These are I could find on the Internet as valid support for the idea
that Queen Victoria was against slavery. I will list each webpage link
and include a comment about each.
This might pass as one reference on what Queen Victoria said:
Josiah Henson, The Original "Uncle Tom" by Tony Leather
- Quote" 'Queen Victoria had always been special to those, like
Henson, who had been slaves, partly due to her response to the U.S.
fugitive slave laws of 1850, which had been: "As slavery cannot exist
on British soil, no runaway who reachs Canada would ever be returned
The Fourth of July by Thomas Sowell (archive), July 6, 2003
- Mentioned that Queen Victoria cried while reading "Uncle Tom's
Cabin" by Harriet Beecher Stowe. It would indicate sympathy for the
black slaves in the era. Later on, the Queen would meet the author.
Queen Victoria & the Bahá'í Faith
- In this article about the Baha'i Faith, Queen Victoria is mentioned
as an abolisher of the slave trade.
Philosophy and Opinions - The Slave Trade - Marcus Garvey
- Mentions that Queen Elizabeth authorized the first slave trade by
the British, while Queen Victoria affirmed its abolition.
PBS Empires - Queen Victoria: The Changing Empire, interview with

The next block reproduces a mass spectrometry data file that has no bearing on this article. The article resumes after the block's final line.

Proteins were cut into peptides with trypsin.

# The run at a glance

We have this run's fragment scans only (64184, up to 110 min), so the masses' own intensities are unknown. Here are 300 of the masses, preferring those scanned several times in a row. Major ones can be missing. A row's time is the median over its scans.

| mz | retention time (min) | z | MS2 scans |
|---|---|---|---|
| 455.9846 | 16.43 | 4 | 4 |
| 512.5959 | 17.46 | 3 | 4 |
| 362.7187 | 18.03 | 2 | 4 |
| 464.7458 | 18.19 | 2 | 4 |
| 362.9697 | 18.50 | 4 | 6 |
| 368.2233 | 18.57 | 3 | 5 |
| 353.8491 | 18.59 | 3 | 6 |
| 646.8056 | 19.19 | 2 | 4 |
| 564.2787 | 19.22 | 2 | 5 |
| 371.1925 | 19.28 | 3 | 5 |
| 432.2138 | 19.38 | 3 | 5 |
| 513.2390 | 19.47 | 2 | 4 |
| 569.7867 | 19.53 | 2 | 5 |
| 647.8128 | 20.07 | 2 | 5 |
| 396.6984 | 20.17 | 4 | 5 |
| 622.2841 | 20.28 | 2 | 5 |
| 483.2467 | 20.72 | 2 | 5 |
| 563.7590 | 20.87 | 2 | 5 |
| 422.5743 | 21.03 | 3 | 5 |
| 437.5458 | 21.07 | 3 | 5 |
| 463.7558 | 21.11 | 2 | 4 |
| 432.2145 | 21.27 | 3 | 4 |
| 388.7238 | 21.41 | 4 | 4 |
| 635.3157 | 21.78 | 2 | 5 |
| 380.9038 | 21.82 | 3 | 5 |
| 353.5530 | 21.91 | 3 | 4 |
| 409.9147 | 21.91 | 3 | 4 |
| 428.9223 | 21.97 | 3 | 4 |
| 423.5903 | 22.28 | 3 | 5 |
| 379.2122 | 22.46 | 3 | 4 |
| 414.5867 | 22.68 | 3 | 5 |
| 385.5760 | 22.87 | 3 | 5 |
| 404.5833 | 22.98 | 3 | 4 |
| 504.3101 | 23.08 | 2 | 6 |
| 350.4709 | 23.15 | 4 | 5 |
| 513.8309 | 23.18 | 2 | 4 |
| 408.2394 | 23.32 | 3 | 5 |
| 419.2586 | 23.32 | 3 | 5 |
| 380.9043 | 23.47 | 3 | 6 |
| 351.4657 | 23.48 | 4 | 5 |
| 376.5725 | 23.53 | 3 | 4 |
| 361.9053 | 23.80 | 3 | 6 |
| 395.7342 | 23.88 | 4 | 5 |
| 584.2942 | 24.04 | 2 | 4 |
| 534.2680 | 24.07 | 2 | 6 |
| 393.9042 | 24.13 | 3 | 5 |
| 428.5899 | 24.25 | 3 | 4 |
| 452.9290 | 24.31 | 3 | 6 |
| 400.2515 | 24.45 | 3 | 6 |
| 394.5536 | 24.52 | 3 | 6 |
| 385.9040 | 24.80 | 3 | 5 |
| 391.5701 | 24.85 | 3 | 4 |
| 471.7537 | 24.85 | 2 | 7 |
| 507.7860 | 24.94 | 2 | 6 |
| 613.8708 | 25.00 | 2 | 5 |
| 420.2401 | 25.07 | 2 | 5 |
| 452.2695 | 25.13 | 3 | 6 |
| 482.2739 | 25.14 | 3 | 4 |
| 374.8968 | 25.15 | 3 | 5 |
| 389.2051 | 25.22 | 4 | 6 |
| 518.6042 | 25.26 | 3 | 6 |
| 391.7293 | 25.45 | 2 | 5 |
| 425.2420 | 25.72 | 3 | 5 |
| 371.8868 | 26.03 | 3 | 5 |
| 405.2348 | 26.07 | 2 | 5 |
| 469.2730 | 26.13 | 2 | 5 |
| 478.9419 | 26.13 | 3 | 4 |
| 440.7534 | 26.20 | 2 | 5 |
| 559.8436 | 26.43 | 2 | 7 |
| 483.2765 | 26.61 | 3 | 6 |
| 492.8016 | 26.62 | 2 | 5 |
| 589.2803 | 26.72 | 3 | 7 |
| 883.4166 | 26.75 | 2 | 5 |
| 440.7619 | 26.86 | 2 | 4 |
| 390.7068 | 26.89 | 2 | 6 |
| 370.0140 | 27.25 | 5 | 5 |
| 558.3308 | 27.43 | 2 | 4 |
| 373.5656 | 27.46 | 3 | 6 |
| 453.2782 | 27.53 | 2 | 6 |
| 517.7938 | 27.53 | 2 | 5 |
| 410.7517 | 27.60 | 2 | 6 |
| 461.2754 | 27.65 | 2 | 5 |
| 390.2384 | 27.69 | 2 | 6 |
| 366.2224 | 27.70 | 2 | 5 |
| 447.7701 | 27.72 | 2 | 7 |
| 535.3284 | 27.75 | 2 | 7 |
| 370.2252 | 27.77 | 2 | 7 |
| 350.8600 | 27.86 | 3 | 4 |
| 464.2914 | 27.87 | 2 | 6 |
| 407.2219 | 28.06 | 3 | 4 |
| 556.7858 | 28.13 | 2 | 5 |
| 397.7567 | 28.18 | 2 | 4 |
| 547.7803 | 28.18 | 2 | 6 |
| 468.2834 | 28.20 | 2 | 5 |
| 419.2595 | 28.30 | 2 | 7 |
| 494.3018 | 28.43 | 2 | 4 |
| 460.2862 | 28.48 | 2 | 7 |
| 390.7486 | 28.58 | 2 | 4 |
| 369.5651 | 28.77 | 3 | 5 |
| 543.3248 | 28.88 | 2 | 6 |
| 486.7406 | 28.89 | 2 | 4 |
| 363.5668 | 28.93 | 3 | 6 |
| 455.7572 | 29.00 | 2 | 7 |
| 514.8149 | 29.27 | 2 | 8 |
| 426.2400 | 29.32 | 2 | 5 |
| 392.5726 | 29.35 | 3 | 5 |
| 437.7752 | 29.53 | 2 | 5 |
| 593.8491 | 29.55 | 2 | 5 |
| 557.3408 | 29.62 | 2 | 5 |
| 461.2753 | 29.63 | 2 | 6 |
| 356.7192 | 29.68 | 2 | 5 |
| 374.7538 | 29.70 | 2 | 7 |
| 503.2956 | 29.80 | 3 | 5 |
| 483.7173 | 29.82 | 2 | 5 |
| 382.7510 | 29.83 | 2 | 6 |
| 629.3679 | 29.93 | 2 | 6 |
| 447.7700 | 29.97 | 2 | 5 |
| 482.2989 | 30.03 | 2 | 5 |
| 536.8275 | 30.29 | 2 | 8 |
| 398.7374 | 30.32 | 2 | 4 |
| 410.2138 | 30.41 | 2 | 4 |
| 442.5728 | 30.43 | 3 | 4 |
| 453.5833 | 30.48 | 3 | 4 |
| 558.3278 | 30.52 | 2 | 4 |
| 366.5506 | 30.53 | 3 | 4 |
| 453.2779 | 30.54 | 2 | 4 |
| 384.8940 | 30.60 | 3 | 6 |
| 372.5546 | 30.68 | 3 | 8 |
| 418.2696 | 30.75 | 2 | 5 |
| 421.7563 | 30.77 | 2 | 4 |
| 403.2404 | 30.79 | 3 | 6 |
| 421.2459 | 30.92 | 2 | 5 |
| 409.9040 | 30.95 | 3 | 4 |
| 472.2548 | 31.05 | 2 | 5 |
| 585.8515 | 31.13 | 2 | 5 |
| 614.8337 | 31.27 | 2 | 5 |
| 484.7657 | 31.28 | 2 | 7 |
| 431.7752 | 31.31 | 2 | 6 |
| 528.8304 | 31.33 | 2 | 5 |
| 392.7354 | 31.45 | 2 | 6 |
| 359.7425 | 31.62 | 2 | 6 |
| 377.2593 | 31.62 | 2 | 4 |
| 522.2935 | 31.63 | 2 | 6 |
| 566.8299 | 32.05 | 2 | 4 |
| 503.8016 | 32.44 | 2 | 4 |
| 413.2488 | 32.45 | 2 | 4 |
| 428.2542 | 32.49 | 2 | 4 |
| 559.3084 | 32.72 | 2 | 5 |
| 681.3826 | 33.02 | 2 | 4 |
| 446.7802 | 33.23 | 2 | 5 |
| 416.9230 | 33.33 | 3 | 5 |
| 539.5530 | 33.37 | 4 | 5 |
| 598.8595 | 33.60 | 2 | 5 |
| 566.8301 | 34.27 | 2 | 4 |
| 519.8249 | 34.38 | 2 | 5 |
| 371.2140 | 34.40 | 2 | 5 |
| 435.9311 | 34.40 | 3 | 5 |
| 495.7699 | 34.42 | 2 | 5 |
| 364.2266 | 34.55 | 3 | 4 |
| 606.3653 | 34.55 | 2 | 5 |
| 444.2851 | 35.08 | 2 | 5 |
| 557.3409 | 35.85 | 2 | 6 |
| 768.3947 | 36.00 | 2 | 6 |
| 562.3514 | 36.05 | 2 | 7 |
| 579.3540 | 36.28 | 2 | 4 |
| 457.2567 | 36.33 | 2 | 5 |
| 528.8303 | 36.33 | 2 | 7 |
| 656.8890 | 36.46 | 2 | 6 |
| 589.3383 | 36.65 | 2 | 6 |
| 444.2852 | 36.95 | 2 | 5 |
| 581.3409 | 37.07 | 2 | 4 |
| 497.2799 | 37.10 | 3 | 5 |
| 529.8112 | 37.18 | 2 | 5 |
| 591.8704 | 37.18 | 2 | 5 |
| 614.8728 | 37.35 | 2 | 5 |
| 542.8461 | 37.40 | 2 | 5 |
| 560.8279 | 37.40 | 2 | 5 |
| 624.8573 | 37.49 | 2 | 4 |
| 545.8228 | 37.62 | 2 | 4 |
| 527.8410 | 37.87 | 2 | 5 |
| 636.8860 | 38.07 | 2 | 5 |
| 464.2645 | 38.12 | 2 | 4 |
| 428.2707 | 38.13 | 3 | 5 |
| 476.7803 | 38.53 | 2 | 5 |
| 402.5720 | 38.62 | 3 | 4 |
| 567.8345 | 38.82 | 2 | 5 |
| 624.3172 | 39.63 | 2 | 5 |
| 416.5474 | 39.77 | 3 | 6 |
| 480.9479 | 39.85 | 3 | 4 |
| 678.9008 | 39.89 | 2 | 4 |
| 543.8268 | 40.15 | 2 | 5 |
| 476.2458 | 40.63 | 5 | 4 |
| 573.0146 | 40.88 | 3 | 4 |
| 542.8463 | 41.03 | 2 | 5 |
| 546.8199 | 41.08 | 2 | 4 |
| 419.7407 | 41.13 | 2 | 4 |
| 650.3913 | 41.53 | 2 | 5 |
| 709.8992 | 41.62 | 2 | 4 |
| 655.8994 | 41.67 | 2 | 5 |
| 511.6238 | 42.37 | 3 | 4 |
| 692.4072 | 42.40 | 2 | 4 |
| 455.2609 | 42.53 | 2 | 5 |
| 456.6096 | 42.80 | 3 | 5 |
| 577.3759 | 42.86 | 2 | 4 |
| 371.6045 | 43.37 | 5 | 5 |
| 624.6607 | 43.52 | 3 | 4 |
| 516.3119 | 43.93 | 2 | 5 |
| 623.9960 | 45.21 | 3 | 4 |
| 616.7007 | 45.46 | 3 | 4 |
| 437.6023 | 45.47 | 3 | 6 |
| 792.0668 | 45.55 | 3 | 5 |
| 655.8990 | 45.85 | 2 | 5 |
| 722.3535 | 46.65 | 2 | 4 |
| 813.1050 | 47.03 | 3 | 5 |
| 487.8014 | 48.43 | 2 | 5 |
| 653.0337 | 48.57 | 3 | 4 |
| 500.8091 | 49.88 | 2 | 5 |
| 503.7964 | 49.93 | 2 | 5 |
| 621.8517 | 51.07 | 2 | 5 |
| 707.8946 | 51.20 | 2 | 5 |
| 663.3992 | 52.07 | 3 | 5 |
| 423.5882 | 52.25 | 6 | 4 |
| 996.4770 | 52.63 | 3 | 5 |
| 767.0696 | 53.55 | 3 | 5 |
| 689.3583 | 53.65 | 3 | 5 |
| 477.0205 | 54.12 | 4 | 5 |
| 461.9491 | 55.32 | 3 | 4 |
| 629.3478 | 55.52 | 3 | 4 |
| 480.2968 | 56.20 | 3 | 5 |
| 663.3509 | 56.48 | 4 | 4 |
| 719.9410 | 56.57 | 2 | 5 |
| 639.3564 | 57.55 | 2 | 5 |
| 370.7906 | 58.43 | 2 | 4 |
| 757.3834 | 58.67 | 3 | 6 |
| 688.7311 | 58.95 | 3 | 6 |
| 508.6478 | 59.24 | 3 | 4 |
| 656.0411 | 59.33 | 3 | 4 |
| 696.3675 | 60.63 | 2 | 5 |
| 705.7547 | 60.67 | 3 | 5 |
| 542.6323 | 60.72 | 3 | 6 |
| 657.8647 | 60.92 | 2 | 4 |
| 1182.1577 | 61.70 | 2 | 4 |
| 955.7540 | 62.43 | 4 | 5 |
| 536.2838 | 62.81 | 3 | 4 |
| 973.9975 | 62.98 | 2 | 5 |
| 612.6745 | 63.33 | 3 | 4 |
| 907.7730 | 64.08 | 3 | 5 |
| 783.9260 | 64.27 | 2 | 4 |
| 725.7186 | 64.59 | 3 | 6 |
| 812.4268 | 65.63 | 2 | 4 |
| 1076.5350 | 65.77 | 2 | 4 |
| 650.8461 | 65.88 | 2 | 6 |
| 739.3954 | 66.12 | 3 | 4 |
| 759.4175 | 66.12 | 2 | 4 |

- "And also she shows us throughout her reign [that] she makes no
differentiation amongst her subjects. Whether they're English,
Scottish, Australian, African or Indian, she sees them as part of [an]
extended family of which she is the matriarch."
Quote from historian James (I could not tell if this is his first or
last name here), indicative that Queen Victoria would prefer to
Appendix IV - The Creed Of A Ras Tafari Man
- "...physical slavery was abolished in 1838 and Queen Victoria gave
£20,000,000 to the island of which £ 14.25 million were earmarked for
the repatriation of the black slaves to Africa..." Though the rest of
the article shows that this wasn't really followed.
Queen's Staircase - Nasasu Bahamas
- Monument set up to honor Queen Victoria's help in abolishing slavery
in the Bahamas.
Unheeded Warnings - -England
- Also gives a reference to Queen Victoria's being praised for
My opinion is that at first, the Queen was reluctant to let go of the
slave trade even if she didn't like it for economic reasons, but was
later able to discover some benefits for England in the long run,
especially that of being line with her goal of maintaining a
Google Search terms used:
queen victoria slavery opinion
queen victoria slave trade
queen victoria views slavery
I hope this has been a most helpful answer. If you need anything else,
or have a problem with the answer, do please post a Request for
Clarification and I shall respond as soon as I can. Thank you.